Sulfur while Breastfeeding

CAS Number: 7704-34-9

Sulfur 5% to 10% in a petrolatum base is safe for topical use in children, including infants under 2 months of age.[1] This makes it a useful alternative to organic insecticides for treating scabies in nursing mothers; however, the petrolatum base makes undesirable for use on the breast.


Mja Canine Care Breastfeeding Analsys - 3


Calcium fluoride and Breastfeeding

Safe

Natural version of fluoride is called calcium fluoride and is usually found in soil. With any sort of spring or natural source of water there will always be trace amounts of calcium fluoride. Of course, like anything else consumed in extreme excess, this type of fluoride does have the potential to cause health problems.


Ledum palustre twig and Breastfeeding

Unsafe

Labrador tea is a plant. The leaves and flowering shoots are used to make medicine. People take Labrador tea for sore throat, chest congestion, coughs, lung infections, and other chest ailments. They also take it for diarrhea, kidney problems, joint and muscle pain (rheumatism), headache, and cancer.

Women use it to cause an abortion or treat female disorders.Some people add Labrador tea to bath water or apply it directly to the skin to treat skin problems. The flowers and leaves of the plant are used to prepare tea. However, frequent intake of the same have some side effects like headaches, indigestion, cramps, and vomiting.

Labrador tea has narcotic properties. If taken in concentrations that are too high, it can cause symptoms of intoxication that can lead to paralysis and death. Due to its narcotic properties Its likely unsafe to use Labrador tea if you are breastfeeding. If you are pregnant It might cause an abortion.


Pulsatilla vulgaris and Breastfeeding

Low Risk

Note: Mostly safe in Homeopathic preparations


Toxicodendron pubescens leaf and Breastfeeding

Safe

Poison ivy rash is caused by contact with poison ivy, a plant that grows almost everywhere in the United States. The sap of the poison ivy plant, also known as Toxicodendron radicans, contains oil called urushiol. This is the irritant that causes an allergic reaction and rash.

You dont even have to come in direct contact with the plant to have a reaction. The oil can linger on your gardening equipment, golf clubs, or even your shoes. Brushing against the plant or anything thats touched it can result in skin irritation, pain, and itching.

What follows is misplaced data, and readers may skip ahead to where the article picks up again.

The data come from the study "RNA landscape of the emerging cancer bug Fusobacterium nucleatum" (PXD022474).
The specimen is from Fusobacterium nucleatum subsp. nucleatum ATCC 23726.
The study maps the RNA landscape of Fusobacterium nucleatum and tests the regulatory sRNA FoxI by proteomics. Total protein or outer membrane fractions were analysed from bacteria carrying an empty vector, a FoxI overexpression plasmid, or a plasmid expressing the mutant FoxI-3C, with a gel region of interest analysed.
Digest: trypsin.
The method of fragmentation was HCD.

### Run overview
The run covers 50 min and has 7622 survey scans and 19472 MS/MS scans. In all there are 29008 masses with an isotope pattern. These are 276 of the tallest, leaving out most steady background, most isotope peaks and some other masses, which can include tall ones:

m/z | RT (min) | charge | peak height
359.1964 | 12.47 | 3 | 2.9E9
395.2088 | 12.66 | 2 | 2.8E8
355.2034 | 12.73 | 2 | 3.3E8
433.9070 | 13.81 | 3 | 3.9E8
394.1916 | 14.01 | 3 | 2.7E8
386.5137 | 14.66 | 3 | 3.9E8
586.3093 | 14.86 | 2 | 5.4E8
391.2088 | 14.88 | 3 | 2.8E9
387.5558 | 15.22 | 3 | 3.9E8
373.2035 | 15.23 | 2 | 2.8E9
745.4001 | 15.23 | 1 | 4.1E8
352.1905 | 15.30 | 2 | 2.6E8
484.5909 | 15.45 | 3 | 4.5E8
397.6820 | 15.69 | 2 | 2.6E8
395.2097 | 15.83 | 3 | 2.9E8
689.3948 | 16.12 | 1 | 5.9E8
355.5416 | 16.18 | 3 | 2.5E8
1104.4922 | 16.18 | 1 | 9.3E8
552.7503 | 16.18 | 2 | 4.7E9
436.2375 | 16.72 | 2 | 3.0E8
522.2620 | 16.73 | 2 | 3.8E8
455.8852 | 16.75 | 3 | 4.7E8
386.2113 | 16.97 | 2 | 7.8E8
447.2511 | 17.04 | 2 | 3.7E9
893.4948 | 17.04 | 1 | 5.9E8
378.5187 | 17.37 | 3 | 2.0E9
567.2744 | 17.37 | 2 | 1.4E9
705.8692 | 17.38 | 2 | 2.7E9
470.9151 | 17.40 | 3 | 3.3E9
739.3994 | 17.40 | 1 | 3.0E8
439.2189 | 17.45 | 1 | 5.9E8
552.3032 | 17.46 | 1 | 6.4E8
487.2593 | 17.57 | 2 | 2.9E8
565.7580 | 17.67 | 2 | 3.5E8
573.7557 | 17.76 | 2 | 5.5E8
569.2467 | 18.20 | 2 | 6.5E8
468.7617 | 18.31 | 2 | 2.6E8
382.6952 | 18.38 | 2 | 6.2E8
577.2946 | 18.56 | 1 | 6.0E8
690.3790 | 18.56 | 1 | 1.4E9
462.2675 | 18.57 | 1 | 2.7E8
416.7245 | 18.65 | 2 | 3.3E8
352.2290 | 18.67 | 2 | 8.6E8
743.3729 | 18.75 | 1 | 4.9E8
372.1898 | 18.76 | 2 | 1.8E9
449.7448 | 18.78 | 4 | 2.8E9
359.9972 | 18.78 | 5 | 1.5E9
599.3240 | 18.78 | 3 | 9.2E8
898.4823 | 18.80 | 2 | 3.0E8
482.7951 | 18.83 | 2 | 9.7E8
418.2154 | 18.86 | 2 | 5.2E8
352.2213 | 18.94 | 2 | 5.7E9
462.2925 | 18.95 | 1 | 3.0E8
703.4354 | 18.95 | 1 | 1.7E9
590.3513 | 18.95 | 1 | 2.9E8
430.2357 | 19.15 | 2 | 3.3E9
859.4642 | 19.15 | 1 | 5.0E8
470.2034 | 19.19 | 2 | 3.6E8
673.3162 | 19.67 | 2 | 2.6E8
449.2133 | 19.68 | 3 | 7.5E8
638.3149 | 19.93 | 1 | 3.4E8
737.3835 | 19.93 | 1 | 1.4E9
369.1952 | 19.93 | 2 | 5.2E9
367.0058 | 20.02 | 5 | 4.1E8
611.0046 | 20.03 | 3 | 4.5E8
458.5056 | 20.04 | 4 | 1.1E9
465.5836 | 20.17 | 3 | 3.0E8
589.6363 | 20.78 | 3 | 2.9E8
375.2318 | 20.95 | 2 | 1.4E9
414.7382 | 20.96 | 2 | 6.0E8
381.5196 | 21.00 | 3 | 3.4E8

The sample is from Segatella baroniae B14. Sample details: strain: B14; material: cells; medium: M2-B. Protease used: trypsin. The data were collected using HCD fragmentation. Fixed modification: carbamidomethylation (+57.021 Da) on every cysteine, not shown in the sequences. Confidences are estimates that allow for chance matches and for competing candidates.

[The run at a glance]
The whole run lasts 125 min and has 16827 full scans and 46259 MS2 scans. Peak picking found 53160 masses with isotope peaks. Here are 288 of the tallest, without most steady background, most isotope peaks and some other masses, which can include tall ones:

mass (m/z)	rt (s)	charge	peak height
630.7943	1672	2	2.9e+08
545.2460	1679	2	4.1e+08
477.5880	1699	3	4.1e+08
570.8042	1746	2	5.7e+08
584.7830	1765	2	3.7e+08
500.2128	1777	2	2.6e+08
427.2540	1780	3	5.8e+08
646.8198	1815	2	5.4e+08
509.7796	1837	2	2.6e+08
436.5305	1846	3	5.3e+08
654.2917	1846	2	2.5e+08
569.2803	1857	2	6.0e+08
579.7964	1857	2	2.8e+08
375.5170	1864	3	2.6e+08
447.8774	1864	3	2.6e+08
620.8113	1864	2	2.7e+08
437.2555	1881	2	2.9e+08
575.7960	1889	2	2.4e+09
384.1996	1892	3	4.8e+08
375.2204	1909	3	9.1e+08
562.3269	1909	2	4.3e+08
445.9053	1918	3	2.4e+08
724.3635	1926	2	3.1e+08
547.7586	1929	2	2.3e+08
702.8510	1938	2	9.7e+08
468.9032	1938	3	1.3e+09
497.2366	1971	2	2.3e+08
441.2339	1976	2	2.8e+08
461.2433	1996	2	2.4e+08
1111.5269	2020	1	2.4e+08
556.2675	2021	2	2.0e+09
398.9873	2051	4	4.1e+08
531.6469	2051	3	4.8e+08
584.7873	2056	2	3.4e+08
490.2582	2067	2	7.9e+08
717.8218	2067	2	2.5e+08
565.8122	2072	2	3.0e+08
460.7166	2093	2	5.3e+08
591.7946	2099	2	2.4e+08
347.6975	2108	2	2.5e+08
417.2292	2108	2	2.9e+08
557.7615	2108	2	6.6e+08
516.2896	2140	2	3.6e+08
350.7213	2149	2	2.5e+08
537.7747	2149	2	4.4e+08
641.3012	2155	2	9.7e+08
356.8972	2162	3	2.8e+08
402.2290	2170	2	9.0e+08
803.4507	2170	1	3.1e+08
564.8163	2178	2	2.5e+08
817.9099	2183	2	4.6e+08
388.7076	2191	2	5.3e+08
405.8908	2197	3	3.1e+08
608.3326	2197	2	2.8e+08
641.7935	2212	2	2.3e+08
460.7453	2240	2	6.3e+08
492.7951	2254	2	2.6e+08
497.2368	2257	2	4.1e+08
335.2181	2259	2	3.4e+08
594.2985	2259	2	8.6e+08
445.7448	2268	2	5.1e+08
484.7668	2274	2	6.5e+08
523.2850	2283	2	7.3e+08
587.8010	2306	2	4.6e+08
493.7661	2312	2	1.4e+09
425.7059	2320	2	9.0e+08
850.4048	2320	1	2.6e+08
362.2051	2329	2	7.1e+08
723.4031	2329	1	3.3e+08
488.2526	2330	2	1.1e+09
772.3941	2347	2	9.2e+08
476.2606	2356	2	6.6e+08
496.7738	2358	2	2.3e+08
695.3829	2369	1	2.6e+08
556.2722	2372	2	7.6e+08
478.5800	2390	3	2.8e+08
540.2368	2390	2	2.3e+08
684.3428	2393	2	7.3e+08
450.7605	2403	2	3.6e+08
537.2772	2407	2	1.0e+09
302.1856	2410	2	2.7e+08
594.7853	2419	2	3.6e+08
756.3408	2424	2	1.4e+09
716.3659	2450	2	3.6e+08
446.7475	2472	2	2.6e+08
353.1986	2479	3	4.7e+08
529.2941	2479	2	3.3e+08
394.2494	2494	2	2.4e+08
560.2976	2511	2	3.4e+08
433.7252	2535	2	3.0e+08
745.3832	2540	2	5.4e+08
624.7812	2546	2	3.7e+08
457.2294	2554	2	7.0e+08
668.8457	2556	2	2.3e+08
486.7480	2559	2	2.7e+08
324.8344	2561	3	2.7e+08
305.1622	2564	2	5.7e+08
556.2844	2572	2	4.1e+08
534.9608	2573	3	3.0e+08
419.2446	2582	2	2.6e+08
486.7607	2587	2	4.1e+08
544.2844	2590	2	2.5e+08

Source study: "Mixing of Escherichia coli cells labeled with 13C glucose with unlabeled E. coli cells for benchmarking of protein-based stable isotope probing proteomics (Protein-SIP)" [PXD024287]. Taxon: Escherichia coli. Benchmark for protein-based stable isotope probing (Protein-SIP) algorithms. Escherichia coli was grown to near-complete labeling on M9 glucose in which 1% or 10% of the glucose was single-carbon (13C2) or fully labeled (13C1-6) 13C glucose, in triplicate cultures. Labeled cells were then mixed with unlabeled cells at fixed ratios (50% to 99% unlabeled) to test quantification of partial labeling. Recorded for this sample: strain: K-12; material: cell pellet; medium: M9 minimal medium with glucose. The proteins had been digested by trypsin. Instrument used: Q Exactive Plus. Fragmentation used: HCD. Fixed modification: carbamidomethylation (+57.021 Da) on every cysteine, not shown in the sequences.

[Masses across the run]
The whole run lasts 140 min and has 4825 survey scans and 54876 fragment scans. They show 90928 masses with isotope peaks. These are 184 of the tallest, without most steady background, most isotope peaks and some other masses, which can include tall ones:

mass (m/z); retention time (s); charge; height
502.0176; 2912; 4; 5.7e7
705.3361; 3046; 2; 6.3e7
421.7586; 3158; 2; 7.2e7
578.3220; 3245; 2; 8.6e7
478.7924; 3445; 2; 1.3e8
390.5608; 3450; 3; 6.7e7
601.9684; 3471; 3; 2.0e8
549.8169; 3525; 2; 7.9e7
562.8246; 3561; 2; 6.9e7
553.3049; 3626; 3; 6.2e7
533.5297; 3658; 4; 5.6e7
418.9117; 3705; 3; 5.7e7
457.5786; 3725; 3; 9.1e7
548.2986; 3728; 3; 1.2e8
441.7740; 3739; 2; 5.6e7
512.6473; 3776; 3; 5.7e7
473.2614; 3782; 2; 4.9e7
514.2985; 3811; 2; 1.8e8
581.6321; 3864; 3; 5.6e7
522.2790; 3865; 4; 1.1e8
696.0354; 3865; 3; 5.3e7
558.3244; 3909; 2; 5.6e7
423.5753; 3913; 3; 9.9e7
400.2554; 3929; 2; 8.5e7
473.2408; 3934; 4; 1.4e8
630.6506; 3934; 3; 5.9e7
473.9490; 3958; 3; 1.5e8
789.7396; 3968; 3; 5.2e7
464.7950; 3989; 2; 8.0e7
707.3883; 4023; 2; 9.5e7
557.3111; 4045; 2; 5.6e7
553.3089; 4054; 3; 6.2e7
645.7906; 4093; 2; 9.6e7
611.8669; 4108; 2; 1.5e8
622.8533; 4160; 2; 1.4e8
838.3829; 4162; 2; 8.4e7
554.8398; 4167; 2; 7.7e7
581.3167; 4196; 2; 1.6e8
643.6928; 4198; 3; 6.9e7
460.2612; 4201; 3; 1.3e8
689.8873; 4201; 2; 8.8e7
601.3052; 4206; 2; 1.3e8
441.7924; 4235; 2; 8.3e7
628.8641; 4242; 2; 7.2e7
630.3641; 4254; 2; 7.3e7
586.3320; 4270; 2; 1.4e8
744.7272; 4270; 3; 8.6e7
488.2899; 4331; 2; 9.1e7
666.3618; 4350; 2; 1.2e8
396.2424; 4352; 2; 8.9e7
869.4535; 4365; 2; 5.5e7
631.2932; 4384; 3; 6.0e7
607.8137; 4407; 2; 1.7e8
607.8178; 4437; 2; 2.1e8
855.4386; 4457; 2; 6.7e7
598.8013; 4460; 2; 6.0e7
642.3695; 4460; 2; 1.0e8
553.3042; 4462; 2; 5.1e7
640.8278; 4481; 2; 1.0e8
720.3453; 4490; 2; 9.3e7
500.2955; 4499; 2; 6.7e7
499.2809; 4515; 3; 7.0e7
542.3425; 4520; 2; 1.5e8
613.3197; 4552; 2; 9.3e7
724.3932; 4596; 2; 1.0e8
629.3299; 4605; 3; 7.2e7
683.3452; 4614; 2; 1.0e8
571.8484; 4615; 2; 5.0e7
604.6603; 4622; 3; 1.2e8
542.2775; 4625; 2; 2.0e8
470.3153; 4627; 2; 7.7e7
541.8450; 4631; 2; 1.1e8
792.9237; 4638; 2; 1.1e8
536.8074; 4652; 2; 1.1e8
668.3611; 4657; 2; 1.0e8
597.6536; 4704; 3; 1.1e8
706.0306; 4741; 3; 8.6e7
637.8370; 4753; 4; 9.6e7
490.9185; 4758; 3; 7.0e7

Poison ivy is not contagious. It cannot spread from person to person. It can, however, be spread in a few other scenarios. For example, a pet that encounters poison ivy leaves can carry the urushiol oil in its fur. When you touch the animal, you may pick up the oil and develop a rash. Clothing fibers can also spread poison ivys oil. If you touch poison ivy with a pair of pants or shirt and do not wash it after contact is made, you could develop another rash if you touch the clothing. You can also spread the oil to another person, if they come into contact with clothes that have touched poison ivy. A poison ivy rash cannot spread across your body either. If you come into contact with poison ivy that is burning, you may inhale plant compounds. This can lead to irritation in the lungs, airways, and eyes.

Poison ivy rash doesnt pose a serious risk to a pregnant woman or a developing baby. Your baby can get the rash only from touching something with the oil on it. And the liquid in the blisters doesnt contain urushiol, so the rash cant be spread by scratching or popping them. If you notice a new patch of rash on your baby a few days after the first one appears, its not because the rash has spread. If you have poison ivy it should not affect the milk and health of breastfed baby.

Homeopathic preparations of Poison ivy are used to treat pain, rheumatoid arthritis, menstrual period problems, swelling, and itchy skin disorders. Due to extreme dilution of poison ivy in homeopathic medicines its mostly safe in breastfeeding.


Sepia officinalis juice and Breastfeeding

Safe

SEPIA OFFICINALIS is usually low in mercury and its likely safe in breastfeeding.


Sulfur and Breastfeeding

Safe

Note: Study and data for tropical use only

Warning: Tropical usage in breast area shall be avoided to prevent the Thuja passing orally in Infants.


I am nursing mother and I have already used Mja Canine Care, what should I do?

Due to high dilution of ingredients in homeopathic medicines they do not create much problem for baby. Mja Canine Care is a homeopathic medicine and if your baby does not have any abnormal symptoms then there is nothing to worry about. Be careful with too much usage of ethanol based homeopathic medicines during breastfeeding.


I am nursing mother and my doctor has suggested me to use Mja Canine Care, is it safe?

Homeopathic medicines are usually safe in breastfeeding and if Mja Canine Care has been recommended by doctor then there should be no concern about its usage in breastfeeding.


If I am using Mja Canine Care, will my baby need extra monitoring?

Not exactly.


Who can I talk to if I have questions about usage of Mja Canine Care in breastfeeding?

US
National Womens Health and Breastfeeding Helpline: 800-994-9662 (TDD 888-220-5446) 9 a.m. and 6 p.m. ET, Monday through Friday

UK
National Breastfeeding Helpline: 0300-100-0212 9.30am to 9.30pm, daily
Association of Breastfeeding Mothers: 0300-330-5453
La Leche League: 0345-120-2918
The Breastfeeding Network supporter line in Bengali and Sylheti: 0300-456-2421
National Childbirth Trust (NCT): 0300-330-0700

Australia
National Breastfeeding Helpline: 1800-686-268 24 hours a day, 7 days a week

Canada
Telehealth Ontario for breastfeeding: 1-866-797-0000 24 hours a day, 7 days a week